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The path to business process transformation

Business process pros live an exciting life-operating at the intersection of business and technology, while bringing process methodologies, business knowledge and technology insights into business transformation initiatives. However, finding the right balance of process discipline, business insights and technology depth on your business process management (BPM) team can be difficult. The danger comes from an imbalance in any of those three areas.

Business-led BPM projects driven purely from a Lean or Six Sigma perspective often flounder on the technology side, usually because methodology purists are instinctively allergic to technology solutions; plus they get shored up by business stakeholders who are tired of having technology shoved at them. As a result, business-led BPM teams, usually heavy on process discipline expertise, often miss out on the very solution that can help enforce process transparency, support continuous improvement and automate transformational jumps in cross-functional processes.

Or, the process experts may be too purist for the business stakeholders. For example, several years ago an organization made a big effort to tackle Six Sigma by training several hundred green belts and black belts. Senior management was totally bought in. But the practitioners took a completely purist approach to Six Sigma by forcing everyone to learn the terminology and approach. Ultimately, they failed and disbanded. However, the business need never went away-now the organization is pursuing BPM, and some of the Six Sigma experts are involved in this project too. But they've learned their lesson. The project teams have adapted all training materials to the company's culture, rather than forcing a rigid approach down the throats of management and workers.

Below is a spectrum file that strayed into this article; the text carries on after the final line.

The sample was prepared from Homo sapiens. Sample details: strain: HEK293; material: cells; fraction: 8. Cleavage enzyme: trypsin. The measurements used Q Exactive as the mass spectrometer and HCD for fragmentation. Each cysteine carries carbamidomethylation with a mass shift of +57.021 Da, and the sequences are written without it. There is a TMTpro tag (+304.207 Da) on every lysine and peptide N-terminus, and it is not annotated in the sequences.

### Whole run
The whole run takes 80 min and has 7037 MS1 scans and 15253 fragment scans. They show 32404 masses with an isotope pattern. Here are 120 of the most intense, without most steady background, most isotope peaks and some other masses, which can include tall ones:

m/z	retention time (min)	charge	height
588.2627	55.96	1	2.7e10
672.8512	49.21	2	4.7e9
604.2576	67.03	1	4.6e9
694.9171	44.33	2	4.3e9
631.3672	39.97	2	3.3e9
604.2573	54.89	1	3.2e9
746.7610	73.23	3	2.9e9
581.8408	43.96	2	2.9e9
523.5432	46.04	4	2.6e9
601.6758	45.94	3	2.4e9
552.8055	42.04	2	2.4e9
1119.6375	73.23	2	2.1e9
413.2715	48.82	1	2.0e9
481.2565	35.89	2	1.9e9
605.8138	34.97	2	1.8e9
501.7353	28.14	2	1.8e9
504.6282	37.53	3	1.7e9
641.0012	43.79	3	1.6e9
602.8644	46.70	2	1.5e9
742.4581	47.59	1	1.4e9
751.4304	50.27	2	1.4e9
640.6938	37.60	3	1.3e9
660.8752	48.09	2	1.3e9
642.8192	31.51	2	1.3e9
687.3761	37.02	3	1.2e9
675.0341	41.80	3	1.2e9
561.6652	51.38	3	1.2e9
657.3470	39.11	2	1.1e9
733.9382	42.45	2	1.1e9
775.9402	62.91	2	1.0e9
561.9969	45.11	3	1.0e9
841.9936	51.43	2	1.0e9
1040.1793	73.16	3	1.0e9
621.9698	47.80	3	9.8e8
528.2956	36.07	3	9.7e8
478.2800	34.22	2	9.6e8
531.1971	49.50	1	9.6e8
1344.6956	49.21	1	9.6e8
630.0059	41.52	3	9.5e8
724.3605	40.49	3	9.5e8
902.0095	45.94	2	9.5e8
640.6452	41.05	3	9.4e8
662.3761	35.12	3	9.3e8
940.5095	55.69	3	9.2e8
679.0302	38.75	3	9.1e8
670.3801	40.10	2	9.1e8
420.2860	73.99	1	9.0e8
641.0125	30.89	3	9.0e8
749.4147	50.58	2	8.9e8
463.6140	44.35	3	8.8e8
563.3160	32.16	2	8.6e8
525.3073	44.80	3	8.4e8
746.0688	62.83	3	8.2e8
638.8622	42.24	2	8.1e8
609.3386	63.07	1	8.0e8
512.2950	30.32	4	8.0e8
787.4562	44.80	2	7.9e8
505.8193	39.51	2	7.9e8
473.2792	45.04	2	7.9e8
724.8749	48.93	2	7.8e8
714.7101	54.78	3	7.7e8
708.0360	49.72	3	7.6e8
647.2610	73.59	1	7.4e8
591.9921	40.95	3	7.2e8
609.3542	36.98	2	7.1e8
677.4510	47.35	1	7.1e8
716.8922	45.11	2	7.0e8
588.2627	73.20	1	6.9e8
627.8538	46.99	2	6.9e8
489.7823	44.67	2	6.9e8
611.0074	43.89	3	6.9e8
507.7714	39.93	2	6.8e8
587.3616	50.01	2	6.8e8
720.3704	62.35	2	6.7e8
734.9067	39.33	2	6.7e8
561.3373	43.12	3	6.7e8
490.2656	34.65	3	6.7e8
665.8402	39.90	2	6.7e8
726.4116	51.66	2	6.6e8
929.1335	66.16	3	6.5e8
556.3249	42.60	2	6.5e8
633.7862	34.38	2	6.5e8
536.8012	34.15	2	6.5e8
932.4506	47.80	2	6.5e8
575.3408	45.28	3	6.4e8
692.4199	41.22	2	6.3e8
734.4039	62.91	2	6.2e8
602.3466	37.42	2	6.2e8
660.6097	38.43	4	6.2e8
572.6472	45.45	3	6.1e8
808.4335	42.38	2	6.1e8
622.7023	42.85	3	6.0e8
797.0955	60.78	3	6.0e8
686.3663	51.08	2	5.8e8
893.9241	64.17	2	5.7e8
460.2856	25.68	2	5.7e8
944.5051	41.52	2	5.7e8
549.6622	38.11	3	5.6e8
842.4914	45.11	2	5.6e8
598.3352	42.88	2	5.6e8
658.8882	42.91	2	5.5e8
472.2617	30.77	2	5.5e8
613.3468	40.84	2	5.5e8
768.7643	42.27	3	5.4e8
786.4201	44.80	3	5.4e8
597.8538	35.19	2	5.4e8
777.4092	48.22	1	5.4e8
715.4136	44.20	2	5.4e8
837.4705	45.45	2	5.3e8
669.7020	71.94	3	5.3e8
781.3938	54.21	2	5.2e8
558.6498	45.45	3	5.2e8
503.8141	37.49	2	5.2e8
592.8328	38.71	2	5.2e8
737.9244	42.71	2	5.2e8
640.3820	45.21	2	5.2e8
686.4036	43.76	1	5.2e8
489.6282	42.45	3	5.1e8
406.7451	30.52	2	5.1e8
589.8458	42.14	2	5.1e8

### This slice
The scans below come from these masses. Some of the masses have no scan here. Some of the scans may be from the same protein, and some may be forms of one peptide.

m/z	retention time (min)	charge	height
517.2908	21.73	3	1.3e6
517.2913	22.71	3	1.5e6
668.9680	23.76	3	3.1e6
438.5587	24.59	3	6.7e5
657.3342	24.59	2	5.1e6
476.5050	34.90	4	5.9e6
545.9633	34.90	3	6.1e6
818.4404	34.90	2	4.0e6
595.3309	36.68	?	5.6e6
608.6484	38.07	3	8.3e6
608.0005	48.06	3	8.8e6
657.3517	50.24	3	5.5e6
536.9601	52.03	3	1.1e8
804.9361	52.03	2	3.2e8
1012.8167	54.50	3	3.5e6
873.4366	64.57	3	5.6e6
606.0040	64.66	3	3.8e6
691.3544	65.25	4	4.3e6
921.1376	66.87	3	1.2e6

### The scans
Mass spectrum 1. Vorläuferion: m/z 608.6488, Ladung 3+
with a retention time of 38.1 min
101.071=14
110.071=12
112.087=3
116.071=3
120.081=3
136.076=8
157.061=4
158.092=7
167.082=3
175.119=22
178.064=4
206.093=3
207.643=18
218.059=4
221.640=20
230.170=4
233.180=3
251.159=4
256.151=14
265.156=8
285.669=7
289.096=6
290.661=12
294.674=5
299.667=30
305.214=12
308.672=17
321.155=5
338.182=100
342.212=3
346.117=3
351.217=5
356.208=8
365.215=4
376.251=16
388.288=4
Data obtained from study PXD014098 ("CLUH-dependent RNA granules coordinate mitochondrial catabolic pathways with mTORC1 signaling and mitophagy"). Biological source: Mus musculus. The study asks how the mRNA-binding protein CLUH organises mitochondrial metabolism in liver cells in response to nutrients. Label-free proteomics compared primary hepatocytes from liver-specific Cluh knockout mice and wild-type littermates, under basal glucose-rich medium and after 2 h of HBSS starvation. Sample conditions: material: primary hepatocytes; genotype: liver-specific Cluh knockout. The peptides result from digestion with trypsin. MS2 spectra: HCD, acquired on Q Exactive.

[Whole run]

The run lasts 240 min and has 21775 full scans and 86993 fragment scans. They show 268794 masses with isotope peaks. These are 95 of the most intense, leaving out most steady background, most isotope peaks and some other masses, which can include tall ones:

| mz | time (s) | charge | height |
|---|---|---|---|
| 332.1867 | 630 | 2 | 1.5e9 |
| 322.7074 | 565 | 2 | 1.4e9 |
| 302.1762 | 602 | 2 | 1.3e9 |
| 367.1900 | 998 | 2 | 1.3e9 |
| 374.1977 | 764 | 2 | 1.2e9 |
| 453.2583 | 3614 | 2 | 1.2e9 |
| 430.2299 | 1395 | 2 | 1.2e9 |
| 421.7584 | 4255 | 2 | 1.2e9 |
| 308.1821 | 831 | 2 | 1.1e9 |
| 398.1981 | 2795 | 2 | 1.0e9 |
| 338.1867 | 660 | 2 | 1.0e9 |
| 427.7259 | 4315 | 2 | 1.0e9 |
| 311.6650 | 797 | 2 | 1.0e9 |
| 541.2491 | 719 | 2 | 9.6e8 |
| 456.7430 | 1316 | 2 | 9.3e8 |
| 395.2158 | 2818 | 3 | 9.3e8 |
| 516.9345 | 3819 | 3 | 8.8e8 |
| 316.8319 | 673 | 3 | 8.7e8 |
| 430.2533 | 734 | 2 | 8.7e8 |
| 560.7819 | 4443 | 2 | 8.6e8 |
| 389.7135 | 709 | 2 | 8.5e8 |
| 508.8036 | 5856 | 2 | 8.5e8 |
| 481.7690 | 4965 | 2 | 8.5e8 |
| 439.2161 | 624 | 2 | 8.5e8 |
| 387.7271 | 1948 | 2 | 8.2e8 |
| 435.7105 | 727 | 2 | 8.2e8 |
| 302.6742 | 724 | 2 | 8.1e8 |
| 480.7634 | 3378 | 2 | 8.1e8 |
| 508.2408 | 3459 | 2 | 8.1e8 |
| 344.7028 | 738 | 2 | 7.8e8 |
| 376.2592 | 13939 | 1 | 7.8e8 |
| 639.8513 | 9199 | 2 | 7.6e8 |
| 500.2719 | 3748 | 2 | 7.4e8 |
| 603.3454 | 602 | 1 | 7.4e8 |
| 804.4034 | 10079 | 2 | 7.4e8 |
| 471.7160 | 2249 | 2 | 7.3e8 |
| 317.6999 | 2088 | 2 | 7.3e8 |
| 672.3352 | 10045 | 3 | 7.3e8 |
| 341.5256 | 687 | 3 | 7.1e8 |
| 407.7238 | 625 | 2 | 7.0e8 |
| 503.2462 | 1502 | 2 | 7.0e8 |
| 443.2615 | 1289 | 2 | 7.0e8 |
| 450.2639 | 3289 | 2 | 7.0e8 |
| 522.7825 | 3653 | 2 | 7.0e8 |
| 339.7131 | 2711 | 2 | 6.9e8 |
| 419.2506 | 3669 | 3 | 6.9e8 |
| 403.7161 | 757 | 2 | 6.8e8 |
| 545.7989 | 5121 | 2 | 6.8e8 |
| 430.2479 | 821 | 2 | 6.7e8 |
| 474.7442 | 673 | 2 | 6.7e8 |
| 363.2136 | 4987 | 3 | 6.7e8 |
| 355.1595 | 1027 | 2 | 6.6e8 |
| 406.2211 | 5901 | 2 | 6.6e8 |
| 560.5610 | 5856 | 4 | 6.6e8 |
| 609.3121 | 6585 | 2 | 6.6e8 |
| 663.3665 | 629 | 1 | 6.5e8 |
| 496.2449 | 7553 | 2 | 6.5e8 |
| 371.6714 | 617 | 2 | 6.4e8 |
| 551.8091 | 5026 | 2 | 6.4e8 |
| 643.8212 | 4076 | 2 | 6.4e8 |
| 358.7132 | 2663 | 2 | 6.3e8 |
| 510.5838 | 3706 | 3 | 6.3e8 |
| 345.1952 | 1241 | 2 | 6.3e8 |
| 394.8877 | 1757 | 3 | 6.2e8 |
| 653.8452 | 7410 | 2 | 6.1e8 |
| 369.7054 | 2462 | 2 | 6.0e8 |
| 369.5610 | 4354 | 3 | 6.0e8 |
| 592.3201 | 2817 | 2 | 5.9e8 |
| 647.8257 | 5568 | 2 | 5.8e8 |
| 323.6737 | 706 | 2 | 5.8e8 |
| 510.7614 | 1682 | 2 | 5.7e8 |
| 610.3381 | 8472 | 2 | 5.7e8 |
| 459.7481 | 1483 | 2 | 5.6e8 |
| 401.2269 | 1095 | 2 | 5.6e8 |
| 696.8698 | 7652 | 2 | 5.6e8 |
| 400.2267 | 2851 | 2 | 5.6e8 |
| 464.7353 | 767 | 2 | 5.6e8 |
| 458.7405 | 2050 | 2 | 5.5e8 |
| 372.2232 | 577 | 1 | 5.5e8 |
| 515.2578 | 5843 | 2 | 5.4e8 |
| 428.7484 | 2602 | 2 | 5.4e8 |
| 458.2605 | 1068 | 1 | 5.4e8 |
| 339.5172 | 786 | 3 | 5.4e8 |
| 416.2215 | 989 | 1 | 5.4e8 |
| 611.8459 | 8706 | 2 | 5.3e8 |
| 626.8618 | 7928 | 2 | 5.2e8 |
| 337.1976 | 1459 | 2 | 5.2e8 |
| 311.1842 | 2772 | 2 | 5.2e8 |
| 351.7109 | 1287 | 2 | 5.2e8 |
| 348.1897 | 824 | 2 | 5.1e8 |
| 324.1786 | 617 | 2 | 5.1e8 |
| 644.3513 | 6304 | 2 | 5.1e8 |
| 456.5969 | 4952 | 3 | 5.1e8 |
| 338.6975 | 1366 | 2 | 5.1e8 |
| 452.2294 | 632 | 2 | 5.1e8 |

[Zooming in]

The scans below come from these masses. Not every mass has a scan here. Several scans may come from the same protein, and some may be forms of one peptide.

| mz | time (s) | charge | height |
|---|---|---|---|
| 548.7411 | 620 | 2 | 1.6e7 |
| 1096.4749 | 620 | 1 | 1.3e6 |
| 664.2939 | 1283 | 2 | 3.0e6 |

Similarly, IT-led BPM projects are often doomed from the start because they lack strong sponsorship, commitment and involvement from the business. Why? Because techies on the project yak non-stop about technologies-business rules, BPM software, analytics, complex event processing, dynamic case management and so forth-when the business expects a cogent discussion about the financial analysis, the business plan and all the pieces that need to happen from a people perspective to make the project a success. There's a disconnect-a failure to communicate from the same shared values and points of view.